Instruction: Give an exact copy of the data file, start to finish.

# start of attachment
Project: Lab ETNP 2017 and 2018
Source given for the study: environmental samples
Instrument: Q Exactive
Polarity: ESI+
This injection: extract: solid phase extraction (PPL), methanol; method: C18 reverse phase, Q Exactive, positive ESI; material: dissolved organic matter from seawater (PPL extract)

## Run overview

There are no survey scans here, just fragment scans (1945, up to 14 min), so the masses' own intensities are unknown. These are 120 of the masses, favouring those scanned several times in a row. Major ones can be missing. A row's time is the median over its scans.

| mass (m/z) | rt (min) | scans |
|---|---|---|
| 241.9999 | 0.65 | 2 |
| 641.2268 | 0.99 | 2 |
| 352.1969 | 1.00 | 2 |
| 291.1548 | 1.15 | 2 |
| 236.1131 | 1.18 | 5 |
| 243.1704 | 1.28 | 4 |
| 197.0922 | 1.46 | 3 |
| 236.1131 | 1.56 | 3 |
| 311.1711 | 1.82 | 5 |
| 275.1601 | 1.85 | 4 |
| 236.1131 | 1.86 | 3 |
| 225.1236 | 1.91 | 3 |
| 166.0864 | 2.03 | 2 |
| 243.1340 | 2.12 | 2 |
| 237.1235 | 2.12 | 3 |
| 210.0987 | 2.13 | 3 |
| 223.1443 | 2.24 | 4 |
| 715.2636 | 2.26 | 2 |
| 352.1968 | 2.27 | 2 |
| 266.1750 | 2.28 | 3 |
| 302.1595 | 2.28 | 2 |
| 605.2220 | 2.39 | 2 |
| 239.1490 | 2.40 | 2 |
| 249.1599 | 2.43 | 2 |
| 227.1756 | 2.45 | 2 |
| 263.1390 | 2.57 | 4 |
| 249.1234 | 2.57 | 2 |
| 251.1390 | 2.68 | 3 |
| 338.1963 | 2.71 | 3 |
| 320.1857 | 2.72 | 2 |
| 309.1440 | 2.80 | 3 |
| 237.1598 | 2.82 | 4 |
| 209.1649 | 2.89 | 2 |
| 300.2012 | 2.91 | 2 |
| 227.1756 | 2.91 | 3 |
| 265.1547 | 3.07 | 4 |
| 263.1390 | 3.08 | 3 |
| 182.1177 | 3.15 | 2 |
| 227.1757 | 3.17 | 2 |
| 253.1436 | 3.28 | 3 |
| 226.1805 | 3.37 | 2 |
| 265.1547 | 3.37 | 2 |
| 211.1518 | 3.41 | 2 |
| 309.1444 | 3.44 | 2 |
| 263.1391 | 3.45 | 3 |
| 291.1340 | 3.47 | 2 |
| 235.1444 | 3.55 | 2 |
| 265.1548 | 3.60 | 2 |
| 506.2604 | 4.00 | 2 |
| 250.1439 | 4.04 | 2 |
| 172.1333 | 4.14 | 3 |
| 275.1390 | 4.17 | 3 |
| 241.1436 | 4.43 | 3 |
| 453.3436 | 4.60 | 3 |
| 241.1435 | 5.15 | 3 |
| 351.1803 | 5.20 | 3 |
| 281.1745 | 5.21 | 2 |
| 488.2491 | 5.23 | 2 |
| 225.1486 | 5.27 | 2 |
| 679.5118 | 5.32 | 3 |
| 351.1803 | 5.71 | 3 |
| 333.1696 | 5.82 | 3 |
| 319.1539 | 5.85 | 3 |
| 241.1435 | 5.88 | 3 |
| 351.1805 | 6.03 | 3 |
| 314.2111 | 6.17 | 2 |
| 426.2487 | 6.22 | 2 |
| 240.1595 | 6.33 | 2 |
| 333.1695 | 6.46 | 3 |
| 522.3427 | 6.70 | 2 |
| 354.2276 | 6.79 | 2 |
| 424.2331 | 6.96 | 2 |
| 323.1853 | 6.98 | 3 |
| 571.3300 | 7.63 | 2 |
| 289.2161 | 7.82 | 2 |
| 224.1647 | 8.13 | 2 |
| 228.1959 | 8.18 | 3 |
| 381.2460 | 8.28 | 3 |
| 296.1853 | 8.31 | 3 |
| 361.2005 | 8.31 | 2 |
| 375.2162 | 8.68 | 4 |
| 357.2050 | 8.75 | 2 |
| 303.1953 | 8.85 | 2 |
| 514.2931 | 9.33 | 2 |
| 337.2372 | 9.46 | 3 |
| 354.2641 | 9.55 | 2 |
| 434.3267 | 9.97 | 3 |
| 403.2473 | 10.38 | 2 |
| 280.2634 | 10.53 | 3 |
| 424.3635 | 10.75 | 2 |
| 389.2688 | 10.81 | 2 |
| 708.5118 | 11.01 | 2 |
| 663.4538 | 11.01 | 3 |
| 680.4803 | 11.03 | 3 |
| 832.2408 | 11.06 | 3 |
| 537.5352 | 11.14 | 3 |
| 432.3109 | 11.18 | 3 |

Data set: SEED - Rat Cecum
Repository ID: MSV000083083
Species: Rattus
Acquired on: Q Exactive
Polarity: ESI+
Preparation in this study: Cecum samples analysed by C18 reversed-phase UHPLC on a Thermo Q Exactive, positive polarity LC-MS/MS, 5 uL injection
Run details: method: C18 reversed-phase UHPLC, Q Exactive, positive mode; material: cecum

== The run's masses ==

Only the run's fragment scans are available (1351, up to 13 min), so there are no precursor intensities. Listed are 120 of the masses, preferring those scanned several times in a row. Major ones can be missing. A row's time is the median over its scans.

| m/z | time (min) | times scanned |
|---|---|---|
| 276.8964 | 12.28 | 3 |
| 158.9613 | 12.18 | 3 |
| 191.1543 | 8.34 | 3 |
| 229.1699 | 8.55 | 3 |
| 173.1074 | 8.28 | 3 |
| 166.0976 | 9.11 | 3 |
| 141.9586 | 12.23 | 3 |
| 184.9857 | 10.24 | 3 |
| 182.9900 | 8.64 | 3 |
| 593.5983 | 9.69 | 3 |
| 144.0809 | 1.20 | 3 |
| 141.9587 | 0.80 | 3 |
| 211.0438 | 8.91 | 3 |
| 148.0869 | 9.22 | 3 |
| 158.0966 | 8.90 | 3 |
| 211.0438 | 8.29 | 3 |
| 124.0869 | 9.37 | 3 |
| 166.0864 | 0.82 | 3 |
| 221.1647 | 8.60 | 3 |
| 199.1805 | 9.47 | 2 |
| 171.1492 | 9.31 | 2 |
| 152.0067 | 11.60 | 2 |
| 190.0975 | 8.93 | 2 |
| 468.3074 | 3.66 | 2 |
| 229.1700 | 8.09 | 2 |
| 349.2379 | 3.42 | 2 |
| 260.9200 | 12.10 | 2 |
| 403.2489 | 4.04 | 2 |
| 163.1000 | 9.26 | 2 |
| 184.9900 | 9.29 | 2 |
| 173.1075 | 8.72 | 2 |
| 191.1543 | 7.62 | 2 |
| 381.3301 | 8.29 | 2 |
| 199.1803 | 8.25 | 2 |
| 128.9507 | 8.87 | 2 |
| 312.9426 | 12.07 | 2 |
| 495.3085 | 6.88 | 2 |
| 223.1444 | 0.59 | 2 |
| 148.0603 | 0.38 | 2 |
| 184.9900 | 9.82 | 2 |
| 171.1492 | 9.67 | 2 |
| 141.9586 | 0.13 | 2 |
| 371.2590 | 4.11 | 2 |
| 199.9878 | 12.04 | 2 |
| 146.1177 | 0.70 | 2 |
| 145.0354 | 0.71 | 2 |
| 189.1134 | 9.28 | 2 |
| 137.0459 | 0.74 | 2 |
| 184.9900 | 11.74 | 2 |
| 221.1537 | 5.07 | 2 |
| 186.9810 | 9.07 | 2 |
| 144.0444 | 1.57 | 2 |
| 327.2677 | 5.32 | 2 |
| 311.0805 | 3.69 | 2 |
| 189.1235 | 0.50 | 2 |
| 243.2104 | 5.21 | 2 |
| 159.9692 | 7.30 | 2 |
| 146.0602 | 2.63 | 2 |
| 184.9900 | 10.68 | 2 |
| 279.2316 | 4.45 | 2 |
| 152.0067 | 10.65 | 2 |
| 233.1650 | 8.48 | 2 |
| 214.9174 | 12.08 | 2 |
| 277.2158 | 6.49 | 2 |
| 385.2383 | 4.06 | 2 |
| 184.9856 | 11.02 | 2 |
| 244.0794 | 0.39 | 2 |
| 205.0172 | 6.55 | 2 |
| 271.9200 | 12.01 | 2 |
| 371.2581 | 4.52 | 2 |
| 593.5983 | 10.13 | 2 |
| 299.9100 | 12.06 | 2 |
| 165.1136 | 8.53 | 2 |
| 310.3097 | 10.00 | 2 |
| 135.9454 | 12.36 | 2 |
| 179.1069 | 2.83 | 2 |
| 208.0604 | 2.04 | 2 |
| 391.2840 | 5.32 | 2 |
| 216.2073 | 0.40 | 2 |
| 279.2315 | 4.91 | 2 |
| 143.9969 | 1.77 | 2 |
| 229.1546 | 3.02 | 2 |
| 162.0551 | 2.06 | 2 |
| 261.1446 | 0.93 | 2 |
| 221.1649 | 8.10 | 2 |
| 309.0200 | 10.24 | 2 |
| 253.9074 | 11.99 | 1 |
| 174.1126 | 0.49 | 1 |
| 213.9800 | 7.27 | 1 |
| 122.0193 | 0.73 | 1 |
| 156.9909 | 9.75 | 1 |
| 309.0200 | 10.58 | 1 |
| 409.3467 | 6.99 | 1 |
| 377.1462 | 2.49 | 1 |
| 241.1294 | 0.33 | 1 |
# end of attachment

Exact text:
Project: Lab ETNP 2017 and 2018
Source given for the study: environmental samples
Instrument: Q Exactive
Polarity: ESI+
This injection: extract: solid phase extraction (PPL), methanol; method: C18 reverse phase, Q Exactive, positive ESI; material: dissolved organic matter from seawater (PPL extract)

## Run overview

There are no survey scans here, just fragment scans (1945, up to 14 min), so the masses' own intensities are unknown. These are 120 of the masses, favouring those scanned several times in a row. Major ones can be missing. A row's time is the median over its scans.

| mass (m/z) | rt (min) | scans |
|---|---|---|
| 241.9999 | 0.65 | 2 |
| 641.2268 | 0.99 | 2 |
| 352.1969 | 1.00 | 2 |
| 291.1548 | 1.15 | 2 |
| 236.1131 | 1.18 | 5 |
| 243.1704 | 1.28 | 4 |
| 197.0922 | 1.46 | 3 |
| 236.1131 | 1.56 | 3 |
| 311.1711 | 1.82 | 5 |
| 275.1601 | 1.85 | 4 |
| 236.1131 | 1.86 | 3 |
| 225.1236 | 1.91 | 3 |
| 166.0864 | 2.03 | 2 |
| 243.1340 | 2.12 | 2 |
| 237.1235 | 2.12 | 3 |
| 210.0987 | 2.13 | 3 |
| 223.1443 | 2.24 | 4 |
| 715.2636 | 2.26 | 2 |
| 352.1968 | 2.27 | 2 |
| 266.1750 | 2.28 | 3 |
| 302.1595 | 2.28 | 2 |
| 605.2220 | 2.39 | 2 |
| 239.1490 | 2.40 | 2 |
| 249.1599 | 2.43 | 2 |
| 227.1756 | 2.45 | 2 |
| 263.1390 | 2.57 | 4 |
| 249.1234 | 2.57 | 2 |
| 251.1390 | 2.68 | 3 |
| 338.1963 | 2.71 | 3 |
| 320.1857 | 2.72 | 2 |
| 309.1440 | 2.80 | 3 |
| 237.1598 | 2.82 | 4 |
| 209.1649 | 2.89 | 2 |
| 300.2012 | 2.91 | 2 |
| 227.1756 | 2.91 | 3 |
| 265.1547 | 3.07 | 4 |
| 263.1390 | 3.08 | 3 |
| 182.1177 | 3.15 | 2 |
| 227.1757 | 3.17 | 2 |
| 253.1436 | 3.28 | 3 |
| 226.1805 | 3.37 | 2 |
| 265.1547 | 3.37 | 2 |
| 211.1518 | 3.41 | 2 |
| 309.1444 | 3.44 | 2 |
| 263.1391 | 3.45 | 3 |
| 291.1340 | 3.47 | 2 |
| 235.1444 | 3.55 | 2 |
| 265.1548 | 3.60 | 2 |
| 506.2604 | 4.00 | 2 |
| 250.1439 | 4.04 | 2 |
| 172.1333 | 4.14 | 3 |
| 275.1390 | 4.17 | 3 |
| 241.1436 | 4.43 | 3 |
| 453.3436 | 4.60 | 3 |
| 241.1435 | 5.15 | 3 |
| 351.1803 | 5.20 | 3 |
| 281.1745 | 5.21 | 2 |
| 488.2491 | 5.23 | 2 |
| 225.1486 | 5.27 | 2 |
| 679.5118 | 5.32 | 3 |
| 351.1803 | 5.71 | 3 |
| 333.1696 | 5.82 | 3 |
| 319.1539 | 5.85 | 3 |
| 241.1435 | 5.88 | 3 |
| 351.1805 | 6.03 | 3 |
| 314.2111 | 6.17 | 2 |
| 426.2487 | 6.22 | 2 |
| 240.1595 | 6.33 | 2 |
| 333.1695 | 6.46 | 3 |
| 522.3427 | 6.70 | 2 |
| 354.2276 | 6.79 | 2 |
| 424.2331 | 6.96 | 2 |
| 323.1853 | 6.98 | 3 |
| 571.3300 | 7.63 | 2 |
| 289.2161 | 7.82 | 2 |
| 224.1647 | 8.13 | 2 |
| 228.1959 | 8.18 | 3 |
| 381.2460 | 8.28 | 3 |
| 296.1853 | 8.31 | 3 |
| 361.2005 | 8.31 | 2 |
| 375.2162 | 8.68 | 4 |
| 357.2050 | 8.75 | 2 |
| 303.1953 | 8.85 | 2 |
| 514.2931 | 9.33 | 2 |
| 337.2372 | 9.46 | 3 |
| 354.2641 | 9.55 | 2 |
| 434.3267 | 9.97 | 3 |
| 403.2473 | 10.38 | 2 |
| 280.2634 | 10.53 | 3 |
| 424.3635 | 10.75 | 2 |
| 389.2688 | 10.81 | 2 |
| 708.5118 | 11.01 | 2 |
| 663.4538 | 11.01 | 3 |
| 680.4803 | 11.03 | 3 |
| 832.2408 | 11.06 | 3 |
| 537.5352 | 11.14 | 3 |
| 432.3109 | 11.18 | 3 |

Data set: SEED - Rat Cecum
Repository ID: MSV000083083
Species: Rattus
Acquired on: Q Exactive
Polarity: ESI+
Preparation in this study: Cecum samples analysed by C18 reversed-phase UHPLC on a Thermo Q Exactive, positive polarity LC-MS/MS, 5 uL injection
Run details: method: C18 reversed-phase UHPLC, Q Exactive, positive mode; material: cecum

== The run's masses ==

Only the run's fragment scans are available (1351, up to 13 min), so there are no precursor intensities. Listed are 120 of the masses, preferring those scanned several times in a row. Major ones can be missing. A row's time is the median over its scans.

| m/z | time (min) | times scanned |
|---|---|---|
| 276.8964 | 12.28 | 3 |
| 158.9613 | 12.18 | 3 |
| 191.1543 | 8.34 | 3 |
| 229.1699 | 8.55 | 3 |
| 173.1074 | 8.28 | 3 |
| 166.0976 | 9.11 | 3 |
| 141.9586 | 12.23 | 3 |
| 184.9857 | 10.24 | 3 |
| 182.9900 | 8.64 | 3 |
| 593.5983 | 9.69 | 3 |
| 144.0809 | 1.20 | 3 |
| 141.9587 | 0.80 | 3 |
| 211.0438 | 8.91 | 3 |
| 148.0869 | 9.22 | 3 |
| 158.0966 | 8.90 | 3 |
| 211.0438 | 8.29 | 3 |
| 124.0869 | 9.37 | 3 |
| 166.0864 | 0.82 | 3 |
| 221.1647 | 8.60 | 3 |
| 199.1805 | 9.47 | 2 |
| 171.1492 | 9.31 | 2 |
| 152.0067 | 11.60 | 2 |
| 190.0975 | 8.93 | 2 |
| 468.3074 | 3.66 | 2 |
| 229.1700 | 8.09 | 2 |
| 349.2379 | 3.42 | 2 |
| 260.9200 | 12.10 | 2 |
| 403.2489 | 4.04 | 2 |
| 163.1000 | 9.26 | 2 |
| 184.9900 | 9.29 | 2 |
| 173.1075 | 8.72 | 2 |
| 191.1543 | 7.62 | 2 |
| 381.3301 | 8.29 | 2 |
| 199.1803 | 8.25 | 2 |
| 128.9507 | 8.87 | 2 |
| 312.9426 | 12.07 | 2 |
| 495.3085 | 6.88 | 2 |
| 223.1444 | 0.59 | 2 |
| 148.0603 | 0.38 | 2 |
| 184.9900 | 9.82 | 2 |
| 171.1492 | 9.67 | 2 |
| 141.9586 | 0.13 | 2 |
| 371.2590 | 4.11 | 2 |
| 199.9878 | 12.04 | 2 |
| 146.1177 | 0.70 | 2 |
| 145.0354 | 0.71 | 2 |
| 189.1134 | 9.28 | 2 |
| 137.0459 | 0.74 | 2 |
| 184.9900 | 11.74 | 2 |
| 221.1537 | 5.07 | 2 |
| 186.9810 | 9.07 | 2 |
| 144.0444 | 1.57 | 2 |
| 327.2677 | 5.32 | 2 |
| 311.0805 | 3.69 | 2 |
| 189.1235 | 0.50 | 2 |
| 243.2104 | 5.21 | 2 |
| 159.9692 | 7.30 | 2 |
| 146.0602 | 2.63 | 2 |
| 184.9900 | 10.68 | 2 |
| 279.2316 | 4.45 | 2 |
| 152.0067 | 10.65 | 2 |
| 233.1650 | 8.48 | 2 |
| 214.9174 | 12.08 | 2 |
| 277.2158 | 6.49 | 2 |
| 385.2383 | 4.06 | 2 |
| 184.9856 | 11.02 | 2 |
| 244.0794 | 0.39 | 2 |
| 205.0172 | 6.55 | 2 |
| 271.9200 | 12.01 | 2 |
| 371.2581 | 4.52 | 2 |
| 593.5983 | 10.13 | 2 |
| 299.9100 | 12.06 | 2 |
| 165.1136 | 8.53 | 2 |
| 310.3097 | 10.00 | 2 |
| 135.9454 | 12.36 | 2 |
| 179.1069 | 2.83 | 2 |
| 208.0604 | 2.04 | 2 |
| 391.2840 | 5.32 | 2 |
| 216.2073 | 0.40 | 2 |
| 279.2315 | 4.91 | 2 |
| 143.9969 | 1.77 | 2 |
| 229.1546 | 3.02 | 2 |
| 162.0551 | 2.06 | 2 |
| 261.1446 | 0.93 | 2 |
| 221.1649 | 8.10 | 2 |
| 309.0200 | 10.24 | 2 |
| 253.9074 | 11.99 | 1 |
| 174.1126 | 0.49 | 1 |
| 213.9800 | 7.27 | 1 |
| 122.0193 | 0.73 | 1 |
| 156.9909 | 9.75 | 1 |
| 309.0200 | 10.58 | 1 |
| 409.3467 | 6.99 | 1 |
| 377.1462 | 2.49 | 1 |
| 241.1294 | 0.33 | 1 |